# Programming in R

You probably won't need this information for your assignments

On the preceding pages we have tried to introduce the basics of the R language - but have managed to avoid anything you might need to actually write your own program: things like if statements, loops, and writing functions.

Relevant help pages can be found with help("Control") and help("Function").

## For loops

In R a while takes this form, where variable is the name of your iteration variable, and sequence is a vector or list of values:

for (variable in sequence) expression

The expression can be a single R command - or several lines of commands wrapped in curly brackets:

```for (variable in sequence) {
expression
expression
expression
}```

Here is a quick trivial example, printing the square root of the integers one to ten:

```> for (x in c(1:10)) print(sqrt(x))
 1
 1.414214
 1.732051
 2
 2.236068
 2.449490
 2.645751
 2.828427
 3
 3.162278```

## While loops

In R a while takes this form, where condition evaluates to a boolean (True/False) and must be wrapped in ordinary brackets:

while (condition) expression

As with a for loop, expression can be a single R command - or several lines of commands wrapped in curly brackets:

```while (condition) {
expression
expression
expression
}```

We'll start by using a "while loop" to print out the first few Fibonacci numbers: 0, 1, 1, 2, 3, 5, 8, 13, ... where each number is the sum of the previous two numbers. Create a new R script file, and copy this code into it:

```a <- 0
b <- 1
print(a)
while (b < 50) {
print(b)
temp <- a + b
a <- b
b <- temp
}```

If you go to the script's "Edit" menu and pick "Run all" you should get something like this in the R command console:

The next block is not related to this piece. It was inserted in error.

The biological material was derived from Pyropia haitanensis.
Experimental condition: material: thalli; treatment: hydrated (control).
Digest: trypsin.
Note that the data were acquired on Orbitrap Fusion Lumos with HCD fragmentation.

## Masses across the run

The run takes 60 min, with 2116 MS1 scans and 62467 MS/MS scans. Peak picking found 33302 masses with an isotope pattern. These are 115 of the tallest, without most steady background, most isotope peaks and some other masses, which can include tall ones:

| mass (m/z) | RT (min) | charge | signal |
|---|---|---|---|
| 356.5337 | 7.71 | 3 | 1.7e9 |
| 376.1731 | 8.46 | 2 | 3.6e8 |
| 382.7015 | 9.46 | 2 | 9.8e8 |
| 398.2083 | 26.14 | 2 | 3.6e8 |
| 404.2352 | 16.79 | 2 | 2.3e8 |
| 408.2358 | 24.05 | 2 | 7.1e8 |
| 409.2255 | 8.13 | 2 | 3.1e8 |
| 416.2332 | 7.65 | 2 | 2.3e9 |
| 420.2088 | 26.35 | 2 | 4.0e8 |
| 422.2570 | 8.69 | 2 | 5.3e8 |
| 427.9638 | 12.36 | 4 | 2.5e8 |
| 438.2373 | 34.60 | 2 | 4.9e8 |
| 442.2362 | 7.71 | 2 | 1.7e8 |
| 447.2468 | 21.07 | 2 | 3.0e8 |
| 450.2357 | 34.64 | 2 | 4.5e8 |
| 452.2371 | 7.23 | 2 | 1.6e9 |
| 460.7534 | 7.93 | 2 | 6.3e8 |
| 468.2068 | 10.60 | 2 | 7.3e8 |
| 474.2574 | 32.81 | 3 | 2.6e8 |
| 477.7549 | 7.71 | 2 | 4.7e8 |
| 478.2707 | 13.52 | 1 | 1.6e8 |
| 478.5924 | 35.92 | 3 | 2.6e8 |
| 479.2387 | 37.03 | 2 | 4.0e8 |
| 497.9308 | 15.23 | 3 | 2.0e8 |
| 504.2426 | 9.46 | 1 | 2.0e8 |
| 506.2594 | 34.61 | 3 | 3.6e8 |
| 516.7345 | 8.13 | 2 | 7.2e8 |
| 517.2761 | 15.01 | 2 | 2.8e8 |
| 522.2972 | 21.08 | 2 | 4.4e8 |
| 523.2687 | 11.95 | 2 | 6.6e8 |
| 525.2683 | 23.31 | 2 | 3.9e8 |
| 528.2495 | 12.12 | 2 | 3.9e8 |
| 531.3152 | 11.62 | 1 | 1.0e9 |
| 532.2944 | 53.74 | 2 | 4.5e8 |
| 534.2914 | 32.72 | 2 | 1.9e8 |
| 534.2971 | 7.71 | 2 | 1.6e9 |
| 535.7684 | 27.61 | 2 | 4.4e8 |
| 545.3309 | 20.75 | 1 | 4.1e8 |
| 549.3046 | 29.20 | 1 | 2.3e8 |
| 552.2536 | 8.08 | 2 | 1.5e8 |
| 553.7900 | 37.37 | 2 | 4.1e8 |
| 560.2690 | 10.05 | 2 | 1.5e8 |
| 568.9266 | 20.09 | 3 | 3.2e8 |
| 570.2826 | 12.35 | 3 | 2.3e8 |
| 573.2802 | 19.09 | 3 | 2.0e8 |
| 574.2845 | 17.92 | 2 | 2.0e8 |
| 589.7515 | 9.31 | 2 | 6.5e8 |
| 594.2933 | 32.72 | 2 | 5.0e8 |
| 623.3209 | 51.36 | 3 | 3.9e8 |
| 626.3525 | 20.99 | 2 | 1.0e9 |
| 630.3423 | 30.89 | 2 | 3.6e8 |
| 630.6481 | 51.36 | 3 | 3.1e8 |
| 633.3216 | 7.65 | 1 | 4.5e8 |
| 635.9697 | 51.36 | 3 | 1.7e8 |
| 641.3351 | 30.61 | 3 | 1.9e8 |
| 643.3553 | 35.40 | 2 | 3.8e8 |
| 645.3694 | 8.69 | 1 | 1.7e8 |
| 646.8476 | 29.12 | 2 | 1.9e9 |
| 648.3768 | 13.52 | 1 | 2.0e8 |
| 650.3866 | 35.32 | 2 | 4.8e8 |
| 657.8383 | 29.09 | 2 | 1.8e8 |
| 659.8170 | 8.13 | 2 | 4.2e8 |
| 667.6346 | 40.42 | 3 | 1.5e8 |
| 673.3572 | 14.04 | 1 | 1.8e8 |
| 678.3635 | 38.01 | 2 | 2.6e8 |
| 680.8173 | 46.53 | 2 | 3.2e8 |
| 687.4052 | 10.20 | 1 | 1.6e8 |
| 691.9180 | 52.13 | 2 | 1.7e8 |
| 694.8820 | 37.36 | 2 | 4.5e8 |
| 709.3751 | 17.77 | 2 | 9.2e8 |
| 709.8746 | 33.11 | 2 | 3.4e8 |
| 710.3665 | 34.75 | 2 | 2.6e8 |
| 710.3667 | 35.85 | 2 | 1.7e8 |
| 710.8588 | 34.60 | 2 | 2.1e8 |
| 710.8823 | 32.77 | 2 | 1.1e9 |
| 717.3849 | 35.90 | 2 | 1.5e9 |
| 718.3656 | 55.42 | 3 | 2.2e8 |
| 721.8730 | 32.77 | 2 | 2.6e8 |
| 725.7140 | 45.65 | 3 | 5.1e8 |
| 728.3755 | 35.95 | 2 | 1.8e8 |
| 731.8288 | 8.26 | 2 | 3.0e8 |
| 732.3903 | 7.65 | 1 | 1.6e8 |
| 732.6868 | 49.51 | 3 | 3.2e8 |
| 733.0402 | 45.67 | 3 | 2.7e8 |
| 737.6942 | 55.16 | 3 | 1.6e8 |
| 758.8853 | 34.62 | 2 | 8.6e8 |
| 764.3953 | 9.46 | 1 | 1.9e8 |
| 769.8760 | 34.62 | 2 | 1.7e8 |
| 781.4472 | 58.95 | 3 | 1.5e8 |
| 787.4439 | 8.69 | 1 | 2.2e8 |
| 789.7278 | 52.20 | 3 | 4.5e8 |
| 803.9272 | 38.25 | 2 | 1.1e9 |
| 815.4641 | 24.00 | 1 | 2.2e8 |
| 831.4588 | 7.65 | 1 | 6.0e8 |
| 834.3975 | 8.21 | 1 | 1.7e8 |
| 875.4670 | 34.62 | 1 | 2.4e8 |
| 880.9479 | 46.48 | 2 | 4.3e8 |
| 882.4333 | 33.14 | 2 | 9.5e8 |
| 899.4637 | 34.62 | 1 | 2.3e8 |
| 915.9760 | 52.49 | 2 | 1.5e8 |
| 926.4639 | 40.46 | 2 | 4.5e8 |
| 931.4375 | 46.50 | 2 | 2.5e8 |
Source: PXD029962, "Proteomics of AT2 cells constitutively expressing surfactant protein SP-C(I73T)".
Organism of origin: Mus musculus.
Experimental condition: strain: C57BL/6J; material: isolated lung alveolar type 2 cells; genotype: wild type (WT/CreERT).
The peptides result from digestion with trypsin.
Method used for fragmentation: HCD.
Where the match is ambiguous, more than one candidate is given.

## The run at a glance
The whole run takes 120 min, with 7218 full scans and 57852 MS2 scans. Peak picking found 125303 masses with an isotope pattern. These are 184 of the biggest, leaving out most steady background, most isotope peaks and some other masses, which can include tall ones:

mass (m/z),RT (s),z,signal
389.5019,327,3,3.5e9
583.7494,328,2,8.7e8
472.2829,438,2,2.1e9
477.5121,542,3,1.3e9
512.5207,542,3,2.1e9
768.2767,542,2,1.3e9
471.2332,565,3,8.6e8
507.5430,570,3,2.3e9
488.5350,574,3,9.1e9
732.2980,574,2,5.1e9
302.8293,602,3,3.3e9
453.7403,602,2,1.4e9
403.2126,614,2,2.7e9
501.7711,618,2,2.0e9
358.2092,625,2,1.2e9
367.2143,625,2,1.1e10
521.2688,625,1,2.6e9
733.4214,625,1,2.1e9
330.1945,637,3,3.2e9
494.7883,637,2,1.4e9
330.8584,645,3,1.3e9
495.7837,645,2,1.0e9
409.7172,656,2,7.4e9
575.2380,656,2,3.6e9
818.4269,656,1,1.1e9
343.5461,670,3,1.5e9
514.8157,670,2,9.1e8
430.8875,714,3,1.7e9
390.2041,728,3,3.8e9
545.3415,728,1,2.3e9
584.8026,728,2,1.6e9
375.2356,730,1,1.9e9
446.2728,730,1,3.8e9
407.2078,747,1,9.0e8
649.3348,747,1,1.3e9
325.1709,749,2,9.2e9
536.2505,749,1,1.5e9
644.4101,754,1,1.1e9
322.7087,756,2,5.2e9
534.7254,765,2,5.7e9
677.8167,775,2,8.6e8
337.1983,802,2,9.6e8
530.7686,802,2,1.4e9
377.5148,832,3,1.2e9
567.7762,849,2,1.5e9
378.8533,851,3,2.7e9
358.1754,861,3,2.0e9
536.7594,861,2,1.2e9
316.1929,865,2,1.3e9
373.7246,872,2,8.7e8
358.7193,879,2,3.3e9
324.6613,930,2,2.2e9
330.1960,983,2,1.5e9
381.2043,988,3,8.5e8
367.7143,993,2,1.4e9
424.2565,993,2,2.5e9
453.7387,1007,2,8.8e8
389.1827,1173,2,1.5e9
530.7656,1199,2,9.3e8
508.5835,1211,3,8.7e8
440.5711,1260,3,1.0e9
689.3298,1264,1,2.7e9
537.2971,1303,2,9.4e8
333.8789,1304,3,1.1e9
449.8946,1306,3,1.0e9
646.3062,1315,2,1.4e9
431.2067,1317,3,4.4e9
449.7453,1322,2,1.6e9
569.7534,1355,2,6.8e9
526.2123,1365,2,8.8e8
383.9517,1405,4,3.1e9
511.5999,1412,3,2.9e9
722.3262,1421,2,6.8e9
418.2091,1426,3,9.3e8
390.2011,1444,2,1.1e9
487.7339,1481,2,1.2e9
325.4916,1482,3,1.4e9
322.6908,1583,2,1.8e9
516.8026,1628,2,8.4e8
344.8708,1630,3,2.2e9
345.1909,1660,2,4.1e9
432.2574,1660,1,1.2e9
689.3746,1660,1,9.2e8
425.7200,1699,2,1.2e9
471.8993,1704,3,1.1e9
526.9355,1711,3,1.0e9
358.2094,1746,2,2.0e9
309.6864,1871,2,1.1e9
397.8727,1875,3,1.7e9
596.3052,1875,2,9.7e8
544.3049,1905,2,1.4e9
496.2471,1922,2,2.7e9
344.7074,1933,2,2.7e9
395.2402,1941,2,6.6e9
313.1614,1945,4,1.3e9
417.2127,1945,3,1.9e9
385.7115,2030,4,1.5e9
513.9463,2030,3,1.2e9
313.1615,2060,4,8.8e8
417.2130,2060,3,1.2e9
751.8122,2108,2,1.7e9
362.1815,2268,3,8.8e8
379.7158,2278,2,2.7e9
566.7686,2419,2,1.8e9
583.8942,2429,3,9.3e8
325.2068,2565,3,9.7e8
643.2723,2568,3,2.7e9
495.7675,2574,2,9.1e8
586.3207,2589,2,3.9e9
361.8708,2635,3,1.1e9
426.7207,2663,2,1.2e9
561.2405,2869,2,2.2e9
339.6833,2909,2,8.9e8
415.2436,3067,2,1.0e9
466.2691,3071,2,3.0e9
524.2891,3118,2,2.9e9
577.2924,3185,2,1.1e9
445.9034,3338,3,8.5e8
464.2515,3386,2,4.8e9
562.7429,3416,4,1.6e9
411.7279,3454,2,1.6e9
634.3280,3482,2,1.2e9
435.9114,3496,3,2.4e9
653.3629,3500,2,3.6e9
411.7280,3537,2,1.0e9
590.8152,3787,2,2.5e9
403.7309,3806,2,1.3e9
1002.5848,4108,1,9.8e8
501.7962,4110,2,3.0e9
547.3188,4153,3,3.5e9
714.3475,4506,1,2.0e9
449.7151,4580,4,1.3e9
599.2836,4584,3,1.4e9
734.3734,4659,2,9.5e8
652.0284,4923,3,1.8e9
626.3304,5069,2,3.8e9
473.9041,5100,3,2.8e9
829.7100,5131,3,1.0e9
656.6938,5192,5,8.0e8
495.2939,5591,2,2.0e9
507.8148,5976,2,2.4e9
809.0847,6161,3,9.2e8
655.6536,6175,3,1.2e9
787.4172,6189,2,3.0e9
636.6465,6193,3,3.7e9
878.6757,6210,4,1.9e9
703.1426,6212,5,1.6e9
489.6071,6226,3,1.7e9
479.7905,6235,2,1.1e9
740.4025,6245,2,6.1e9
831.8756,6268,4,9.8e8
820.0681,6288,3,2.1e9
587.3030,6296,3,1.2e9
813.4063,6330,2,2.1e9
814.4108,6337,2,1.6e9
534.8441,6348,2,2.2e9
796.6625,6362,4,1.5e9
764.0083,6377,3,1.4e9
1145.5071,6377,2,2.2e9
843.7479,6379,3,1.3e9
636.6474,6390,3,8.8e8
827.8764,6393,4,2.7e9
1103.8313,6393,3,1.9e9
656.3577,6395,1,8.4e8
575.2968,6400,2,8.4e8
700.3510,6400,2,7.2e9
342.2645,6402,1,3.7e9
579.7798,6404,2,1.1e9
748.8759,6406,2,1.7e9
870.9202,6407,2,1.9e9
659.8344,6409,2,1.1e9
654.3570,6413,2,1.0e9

```> a <- 0
> b <- 1
> print(a)
 0
> while (b < 50) {
+     print(b)
+     temp <- a + b
+     a <- b
+     b <- temp
+ }
 1
 1
 2
 3
 5
 8
 13
 21
 34```

The code works fine, but both the output and the R commands are both shown in the R command window - its a bit messy.

This next version builds up the answer gradually using a vector, which it prints at the end:

```x <- c(0,1)
while (length(x) < 10) {
position <- length(x)
new <- x[position] + x[position-1]
x <- c(x,new)
}
print(x)```

To understand how this manages to append the new value to the end of the vector x, try this at the command prompt:

```> x <- c(1,2,3,4)
> c(x,5)
 1 2 3 4 5```

## Writing Functions

This following script uses the function() command to create a function (based on the code above) which is then stored as an object with the name Fibonacci:

```Fibonacci <- function(n) {
x <- c(0,1)
while (length(x) < n) {
position <- length(x)
new <- x[position] + x[position-1]
x <- c(x,new)
}
return(x)
}```

Once you run this code, there will be a new function available which we can now test:

```> Fibonacci(10)
  0  1  1  2  3  5  8 13 21 34
> Fibonacci(3)
 0 1 1
> Fibonacci(2)
 0 1
> Fibonacci(1)
 0 1```

That seems to work nicely - except in the case n == 1 where the function is returning the first two Fibonacci numbers! This gives us an excuse to introduce the if statement.

### The If statement

In order to fix our function we can do this:

```Fibonacci <- function(n) {
if (n==1) return(0)
x <- c(0,1)
while (length(x) < n) {
position <- length(x)
new <- x[position] + x[position-1]
x <- c(x,new)
}
return(x)
}```

In the above example we are using the simplest possible if statement:

`if (condition) expression`

The if statement can also be used like this:

`if (condition) expression else expression`

And, much like the while and for loops the expression can be multiline with curly brackets:

```Fibonacci <- function(n) {
if (n==1) {
x <- 0
} else {
x <- c(0,1)
while (length(x) < n) {
position <- length(x)
new <- x[position] + x[position-1]
x <- c(x,new)
}
}
return(x)
}```

Do you like this version better that the previous one?